A photo of the windrow composting process.


Food Waste Collection (Trial Run)

As of August 2022, UW-Madison relaunched a food waste collection program on a trial-run basis. After receiving tremendous support from the campus community, the UW Zero Waste team convened members from participating facilities, haulers, and a processor in order to find a solution to the composting conundrum. To date, all groups have agreed to a trial-run program where only a clean stream of food scraps will be collected by participating facilities and converted into compost. Below are more details describing each groups role and responsibilities.

Participating Facilities (Wisconsin Union & University Housing)

Gordon Dining & Event Center, Dejope Residence Hall, Union South, and Memorial Union started collecting food scraps separately. These four locations generate over 50% of campus’ food waste. These facilities were selected due to the large quantity of food waste, supportive staff, and for its quality of food scraps. Like many food waste collection programs, contamination remains an ongoing concern. Typically, this program targets “back-of-house” food scraps and left-over food from catering events.  This new trial-run program only allows facilities with trained employees to properly discard only food scraps into the collection carts.

Hauler (FP&M Physical Plant Waste & Recycling)

The FP&M Physical Plant Waste & Recycling team collects the food waste from participating facilities. Currently, this team inspects each load of food scraps provided by the participating facility. If a load is contaminated with non-food items such as plastic bags, bottles, wax paper, etc., the load will be rejected and material will be hauled to the landfill. If the participating facility continually has contaminated loads, the facility will be removed from the program. To date, only one load has been contaminated. After discovering this one load, corrective actions were put in place to remedy the operational disposal mistake. After the loads are inspected and collected, the team hauls the food waste to the West Madison Agricultural Research Station (WMARS).

Outlet / Processor (West Madison Agricultural Research Station)

Credit: College of Agricultural & Life Sciences

WMARS intends to process the food waste using a windrow composting process to create finished compost (as shown in the photo). This facility does not have screening technology. Processing only acceptable items remains an important operational concern. WMARS’s superintendent Janet Hedtcke stated “the project is going excellent so far.” Because of the supervision, restriction of material brought in, and micro-batches, the station has seen an improvement from the previous program. Hedtcke is in favor of this procedural process to ensure that the material stream remains clean. Still, the trial period is only in its beginning stages. The windrow for the food waste is still being stockpiled and constructed. Once the field is ready, WMARS will begin the composting process. It will take a year of monitoring and collecting data to officially state if the project was successful. A long-term outlet/processor is still under consideration.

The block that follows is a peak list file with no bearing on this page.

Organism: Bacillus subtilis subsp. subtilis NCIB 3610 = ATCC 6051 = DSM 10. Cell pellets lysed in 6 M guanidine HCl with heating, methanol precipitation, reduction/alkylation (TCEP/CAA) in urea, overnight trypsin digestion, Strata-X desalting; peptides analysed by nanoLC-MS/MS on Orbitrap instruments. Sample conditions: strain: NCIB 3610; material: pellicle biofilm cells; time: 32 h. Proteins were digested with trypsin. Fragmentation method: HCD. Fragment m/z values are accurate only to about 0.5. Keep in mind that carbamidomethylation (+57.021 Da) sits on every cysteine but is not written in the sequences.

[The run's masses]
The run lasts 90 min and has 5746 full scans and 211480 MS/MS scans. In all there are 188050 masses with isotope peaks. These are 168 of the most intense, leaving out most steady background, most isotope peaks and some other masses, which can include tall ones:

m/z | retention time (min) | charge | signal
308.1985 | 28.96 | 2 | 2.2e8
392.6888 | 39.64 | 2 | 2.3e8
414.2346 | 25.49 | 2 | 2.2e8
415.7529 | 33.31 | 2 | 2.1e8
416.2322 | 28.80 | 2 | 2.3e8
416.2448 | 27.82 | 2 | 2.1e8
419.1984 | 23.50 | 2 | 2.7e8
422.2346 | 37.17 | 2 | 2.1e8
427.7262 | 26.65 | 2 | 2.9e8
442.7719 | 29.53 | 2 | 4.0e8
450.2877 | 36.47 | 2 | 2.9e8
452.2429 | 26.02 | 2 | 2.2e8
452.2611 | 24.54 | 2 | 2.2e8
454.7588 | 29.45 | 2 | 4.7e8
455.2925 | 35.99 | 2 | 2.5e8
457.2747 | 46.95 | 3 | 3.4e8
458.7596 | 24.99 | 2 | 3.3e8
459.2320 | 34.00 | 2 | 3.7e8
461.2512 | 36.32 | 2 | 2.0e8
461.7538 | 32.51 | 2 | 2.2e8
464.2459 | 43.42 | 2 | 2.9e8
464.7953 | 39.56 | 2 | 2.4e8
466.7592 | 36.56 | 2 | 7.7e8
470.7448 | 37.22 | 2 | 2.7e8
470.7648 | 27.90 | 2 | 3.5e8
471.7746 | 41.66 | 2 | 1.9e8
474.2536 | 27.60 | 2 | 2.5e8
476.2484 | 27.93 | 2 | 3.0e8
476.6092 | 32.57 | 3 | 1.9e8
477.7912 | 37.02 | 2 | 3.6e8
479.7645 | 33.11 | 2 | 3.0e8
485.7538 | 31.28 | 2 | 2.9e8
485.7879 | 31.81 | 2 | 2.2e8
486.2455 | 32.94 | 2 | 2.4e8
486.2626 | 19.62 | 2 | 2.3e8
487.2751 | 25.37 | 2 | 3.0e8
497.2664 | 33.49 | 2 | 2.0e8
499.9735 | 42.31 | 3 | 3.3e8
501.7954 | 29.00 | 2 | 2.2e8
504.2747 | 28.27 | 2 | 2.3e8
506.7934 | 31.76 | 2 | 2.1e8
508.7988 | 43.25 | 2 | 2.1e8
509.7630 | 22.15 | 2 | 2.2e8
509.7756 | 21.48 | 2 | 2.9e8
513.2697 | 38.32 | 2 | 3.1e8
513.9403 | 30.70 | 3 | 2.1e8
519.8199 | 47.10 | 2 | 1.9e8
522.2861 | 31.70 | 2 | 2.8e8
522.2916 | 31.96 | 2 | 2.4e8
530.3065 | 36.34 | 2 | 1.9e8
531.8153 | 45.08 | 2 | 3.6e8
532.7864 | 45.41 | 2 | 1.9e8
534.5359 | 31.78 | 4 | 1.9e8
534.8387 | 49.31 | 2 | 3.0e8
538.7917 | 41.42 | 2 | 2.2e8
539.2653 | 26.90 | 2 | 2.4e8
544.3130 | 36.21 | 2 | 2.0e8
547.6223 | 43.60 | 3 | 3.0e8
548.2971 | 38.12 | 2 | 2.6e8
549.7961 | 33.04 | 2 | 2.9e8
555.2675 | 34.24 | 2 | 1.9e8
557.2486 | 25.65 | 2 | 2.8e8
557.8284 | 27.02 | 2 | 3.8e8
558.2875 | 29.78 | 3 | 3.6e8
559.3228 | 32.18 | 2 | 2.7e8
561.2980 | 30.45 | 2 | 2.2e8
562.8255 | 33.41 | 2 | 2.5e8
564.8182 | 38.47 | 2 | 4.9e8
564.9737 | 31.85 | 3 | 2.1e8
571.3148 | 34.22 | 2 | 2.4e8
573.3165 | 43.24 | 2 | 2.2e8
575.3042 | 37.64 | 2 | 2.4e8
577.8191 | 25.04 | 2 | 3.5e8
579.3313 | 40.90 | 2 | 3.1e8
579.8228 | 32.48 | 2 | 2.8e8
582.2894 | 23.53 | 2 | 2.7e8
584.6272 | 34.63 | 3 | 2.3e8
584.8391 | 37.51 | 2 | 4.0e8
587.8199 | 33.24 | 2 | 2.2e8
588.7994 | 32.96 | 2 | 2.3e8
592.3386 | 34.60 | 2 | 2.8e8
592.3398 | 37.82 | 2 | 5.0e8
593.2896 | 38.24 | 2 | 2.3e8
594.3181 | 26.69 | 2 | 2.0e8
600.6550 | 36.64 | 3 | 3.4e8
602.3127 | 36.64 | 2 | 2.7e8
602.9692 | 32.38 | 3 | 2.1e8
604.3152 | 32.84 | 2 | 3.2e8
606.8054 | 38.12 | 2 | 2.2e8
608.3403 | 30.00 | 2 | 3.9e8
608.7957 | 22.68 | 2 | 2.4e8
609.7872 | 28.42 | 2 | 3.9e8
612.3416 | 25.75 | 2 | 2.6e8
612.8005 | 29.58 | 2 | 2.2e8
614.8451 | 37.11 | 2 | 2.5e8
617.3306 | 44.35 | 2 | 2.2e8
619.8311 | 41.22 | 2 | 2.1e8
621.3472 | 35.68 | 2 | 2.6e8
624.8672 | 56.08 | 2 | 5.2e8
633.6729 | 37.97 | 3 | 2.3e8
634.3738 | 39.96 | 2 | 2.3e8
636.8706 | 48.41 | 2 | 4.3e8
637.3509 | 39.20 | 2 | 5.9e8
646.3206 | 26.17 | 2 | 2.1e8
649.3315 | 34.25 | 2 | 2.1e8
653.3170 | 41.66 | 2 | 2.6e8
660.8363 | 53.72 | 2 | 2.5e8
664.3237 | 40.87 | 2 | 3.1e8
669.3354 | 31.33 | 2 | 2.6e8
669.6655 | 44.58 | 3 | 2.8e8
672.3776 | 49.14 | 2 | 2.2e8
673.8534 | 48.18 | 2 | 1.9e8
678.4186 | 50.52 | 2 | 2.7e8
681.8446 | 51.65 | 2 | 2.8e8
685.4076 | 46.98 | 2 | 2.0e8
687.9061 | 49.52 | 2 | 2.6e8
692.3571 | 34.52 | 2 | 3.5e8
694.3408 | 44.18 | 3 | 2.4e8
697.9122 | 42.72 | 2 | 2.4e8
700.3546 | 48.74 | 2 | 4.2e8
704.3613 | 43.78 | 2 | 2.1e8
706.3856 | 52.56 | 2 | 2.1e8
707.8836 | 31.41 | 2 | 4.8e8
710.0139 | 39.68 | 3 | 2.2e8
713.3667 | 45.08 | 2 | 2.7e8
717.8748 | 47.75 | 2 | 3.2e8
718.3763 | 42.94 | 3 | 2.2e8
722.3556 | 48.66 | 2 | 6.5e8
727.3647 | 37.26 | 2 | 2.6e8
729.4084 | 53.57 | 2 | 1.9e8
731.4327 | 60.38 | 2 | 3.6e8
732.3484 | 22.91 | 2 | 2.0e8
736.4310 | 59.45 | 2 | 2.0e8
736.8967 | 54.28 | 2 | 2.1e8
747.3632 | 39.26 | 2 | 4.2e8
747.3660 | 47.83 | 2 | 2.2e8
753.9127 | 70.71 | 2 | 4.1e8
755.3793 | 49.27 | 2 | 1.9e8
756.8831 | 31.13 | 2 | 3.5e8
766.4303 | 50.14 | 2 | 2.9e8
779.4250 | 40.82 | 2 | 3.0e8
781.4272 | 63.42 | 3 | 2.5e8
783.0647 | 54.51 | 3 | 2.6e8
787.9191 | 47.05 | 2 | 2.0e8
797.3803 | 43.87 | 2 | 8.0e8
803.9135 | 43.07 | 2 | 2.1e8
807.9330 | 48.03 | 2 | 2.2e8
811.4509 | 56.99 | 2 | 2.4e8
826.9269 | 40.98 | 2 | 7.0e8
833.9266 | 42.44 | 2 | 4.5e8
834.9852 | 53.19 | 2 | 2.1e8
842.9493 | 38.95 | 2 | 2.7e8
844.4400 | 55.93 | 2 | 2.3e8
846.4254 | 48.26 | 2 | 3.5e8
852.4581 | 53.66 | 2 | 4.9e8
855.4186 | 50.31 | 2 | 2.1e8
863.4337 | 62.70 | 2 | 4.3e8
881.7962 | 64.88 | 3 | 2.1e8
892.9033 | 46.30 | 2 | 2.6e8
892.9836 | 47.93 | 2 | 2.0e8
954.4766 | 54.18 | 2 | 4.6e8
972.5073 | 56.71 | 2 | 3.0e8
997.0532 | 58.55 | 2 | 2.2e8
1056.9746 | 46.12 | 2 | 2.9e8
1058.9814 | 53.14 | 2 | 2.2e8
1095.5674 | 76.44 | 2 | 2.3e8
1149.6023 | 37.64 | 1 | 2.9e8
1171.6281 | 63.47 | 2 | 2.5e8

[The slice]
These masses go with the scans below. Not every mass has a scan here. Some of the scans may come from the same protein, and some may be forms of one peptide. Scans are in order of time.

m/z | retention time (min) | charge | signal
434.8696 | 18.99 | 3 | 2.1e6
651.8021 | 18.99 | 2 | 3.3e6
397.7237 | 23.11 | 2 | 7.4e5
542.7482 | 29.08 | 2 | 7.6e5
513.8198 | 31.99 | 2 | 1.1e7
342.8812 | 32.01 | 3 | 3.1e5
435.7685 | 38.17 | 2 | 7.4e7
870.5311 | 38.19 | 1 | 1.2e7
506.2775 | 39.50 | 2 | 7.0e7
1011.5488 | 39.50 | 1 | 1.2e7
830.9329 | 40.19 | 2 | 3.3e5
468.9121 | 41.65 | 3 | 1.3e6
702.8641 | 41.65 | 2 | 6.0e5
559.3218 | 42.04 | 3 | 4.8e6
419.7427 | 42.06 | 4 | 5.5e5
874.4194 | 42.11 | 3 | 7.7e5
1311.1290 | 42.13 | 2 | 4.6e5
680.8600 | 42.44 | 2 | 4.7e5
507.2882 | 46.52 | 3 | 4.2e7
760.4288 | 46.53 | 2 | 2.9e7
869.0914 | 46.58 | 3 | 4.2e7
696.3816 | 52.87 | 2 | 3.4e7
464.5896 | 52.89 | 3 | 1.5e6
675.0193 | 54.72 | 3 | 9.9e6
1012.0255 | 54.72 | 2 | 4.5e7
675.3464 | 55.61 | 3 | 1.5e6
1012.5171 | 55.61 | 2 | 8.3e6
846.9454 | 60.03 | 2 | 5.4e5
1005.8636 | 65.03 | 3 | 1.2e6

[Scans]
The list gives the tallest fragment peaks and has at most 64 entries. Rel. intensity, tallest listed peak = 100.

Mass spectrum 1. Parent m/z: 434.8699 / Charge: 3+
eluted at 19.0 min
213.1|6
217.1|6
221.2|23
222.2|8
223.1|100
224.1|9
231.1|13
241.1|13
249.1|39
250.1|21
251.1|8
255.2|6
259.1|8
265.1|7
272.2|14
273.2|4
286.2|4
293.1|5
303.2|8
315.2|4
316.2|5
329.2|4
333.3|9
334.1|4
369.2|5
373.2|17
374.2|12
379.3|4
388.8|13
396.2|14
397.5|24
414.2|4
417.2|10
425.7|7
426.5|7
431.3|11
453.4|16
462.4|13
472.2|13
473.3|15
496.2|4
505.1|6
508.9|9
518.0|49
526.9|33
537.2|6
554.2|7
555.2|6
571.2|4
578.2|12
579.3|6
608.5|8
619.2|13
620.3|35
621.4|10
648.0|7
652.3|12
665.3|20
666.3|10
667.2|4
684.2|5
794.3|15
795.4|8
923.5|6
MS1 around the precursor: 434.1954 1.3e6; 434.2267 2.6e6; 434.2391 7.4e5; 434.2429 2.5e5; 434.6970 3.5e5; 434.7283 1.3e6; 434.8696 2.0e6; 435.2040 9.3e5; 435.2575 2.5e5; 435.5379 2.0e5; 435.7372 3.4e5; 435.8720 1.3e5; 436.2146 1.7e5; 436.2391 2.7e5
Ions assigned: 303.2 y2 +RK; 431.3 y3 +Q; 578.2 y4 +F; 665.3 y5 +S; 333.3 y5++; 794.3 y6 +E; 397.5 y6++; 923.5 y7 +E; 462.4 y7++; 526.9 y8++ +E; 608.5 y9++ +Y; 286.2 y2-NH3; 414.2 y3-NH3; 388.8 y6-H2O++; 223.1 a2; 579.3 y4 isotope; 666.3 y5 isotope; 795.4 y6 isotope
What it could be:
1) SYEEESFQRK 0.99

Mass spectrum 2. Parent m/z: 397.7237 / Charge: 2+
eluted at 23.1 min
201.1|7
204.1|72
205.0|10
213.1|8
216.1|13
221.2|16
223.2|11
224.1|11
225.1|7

Historical Context

Prior to sending items to an anaerobic digestor, WMARS collected food scraps produced on the main campus. WMARS stopped collecting the university’s food waste because of its high contamination rate. Some examples of contamination included paper/wrappers that blew across the field,  industrially compostable products that never broke down, and even metal cutlery that punctured tractor tires. A summary timeline of food waste collection at UW-Madison is shown below.

Program History

Composting Trial

Food Waste Survey Results

Digester Facility (Former Processor)

What about food waste from home?

The UW–Madison does not accept additional food waste brought from off-campus residences.

For food scraps and other organic materials generated off-campus, please consider the following options:

  1. Reduce the volume of surplus food generated.EPA - Food Waste Hierarchy
  2. Donate extra food to recovery programs, food banks, and food pantries.
  3. Utilize an in-sink garbage disposal if you live within the Madison Metropolitan Sewerage District (MMSD) service area. The Wastewater/Resource Recovery Treatment plant at Nine Springs recovers energy and collects the biosolids for fertilizer (Metrogro). REMINDER: Never put fats, oil, or grease down your drains. Check the product specifications of your disposal to determine what food waste is appropriate.
  4. Drop off your food scraps at one of three collection points run by the City of Madison. You can learn more here.
  5. Set up your own compost system. Decide if a backyard or vermicomposting system fits best with your available space and volume of food scraps. The UW–Division of Extension Master Composter Program offers resources and support.
  6. Compost your food scraps at a community garden. Find a garden near you. Ask the garden coordinator if you could bring your food scraps to the compost pile and/or help maintain the compost pile.
  7. Work with a private food waste collection service. Local options include Curbside Composter, Earth Stew Compost Services, and Green Box Compost. Don’t have a private organics collection hauler? Contact your municipality or your landlord to inquire.

For more information, check out the EPA’s Sustainable Management of Food website!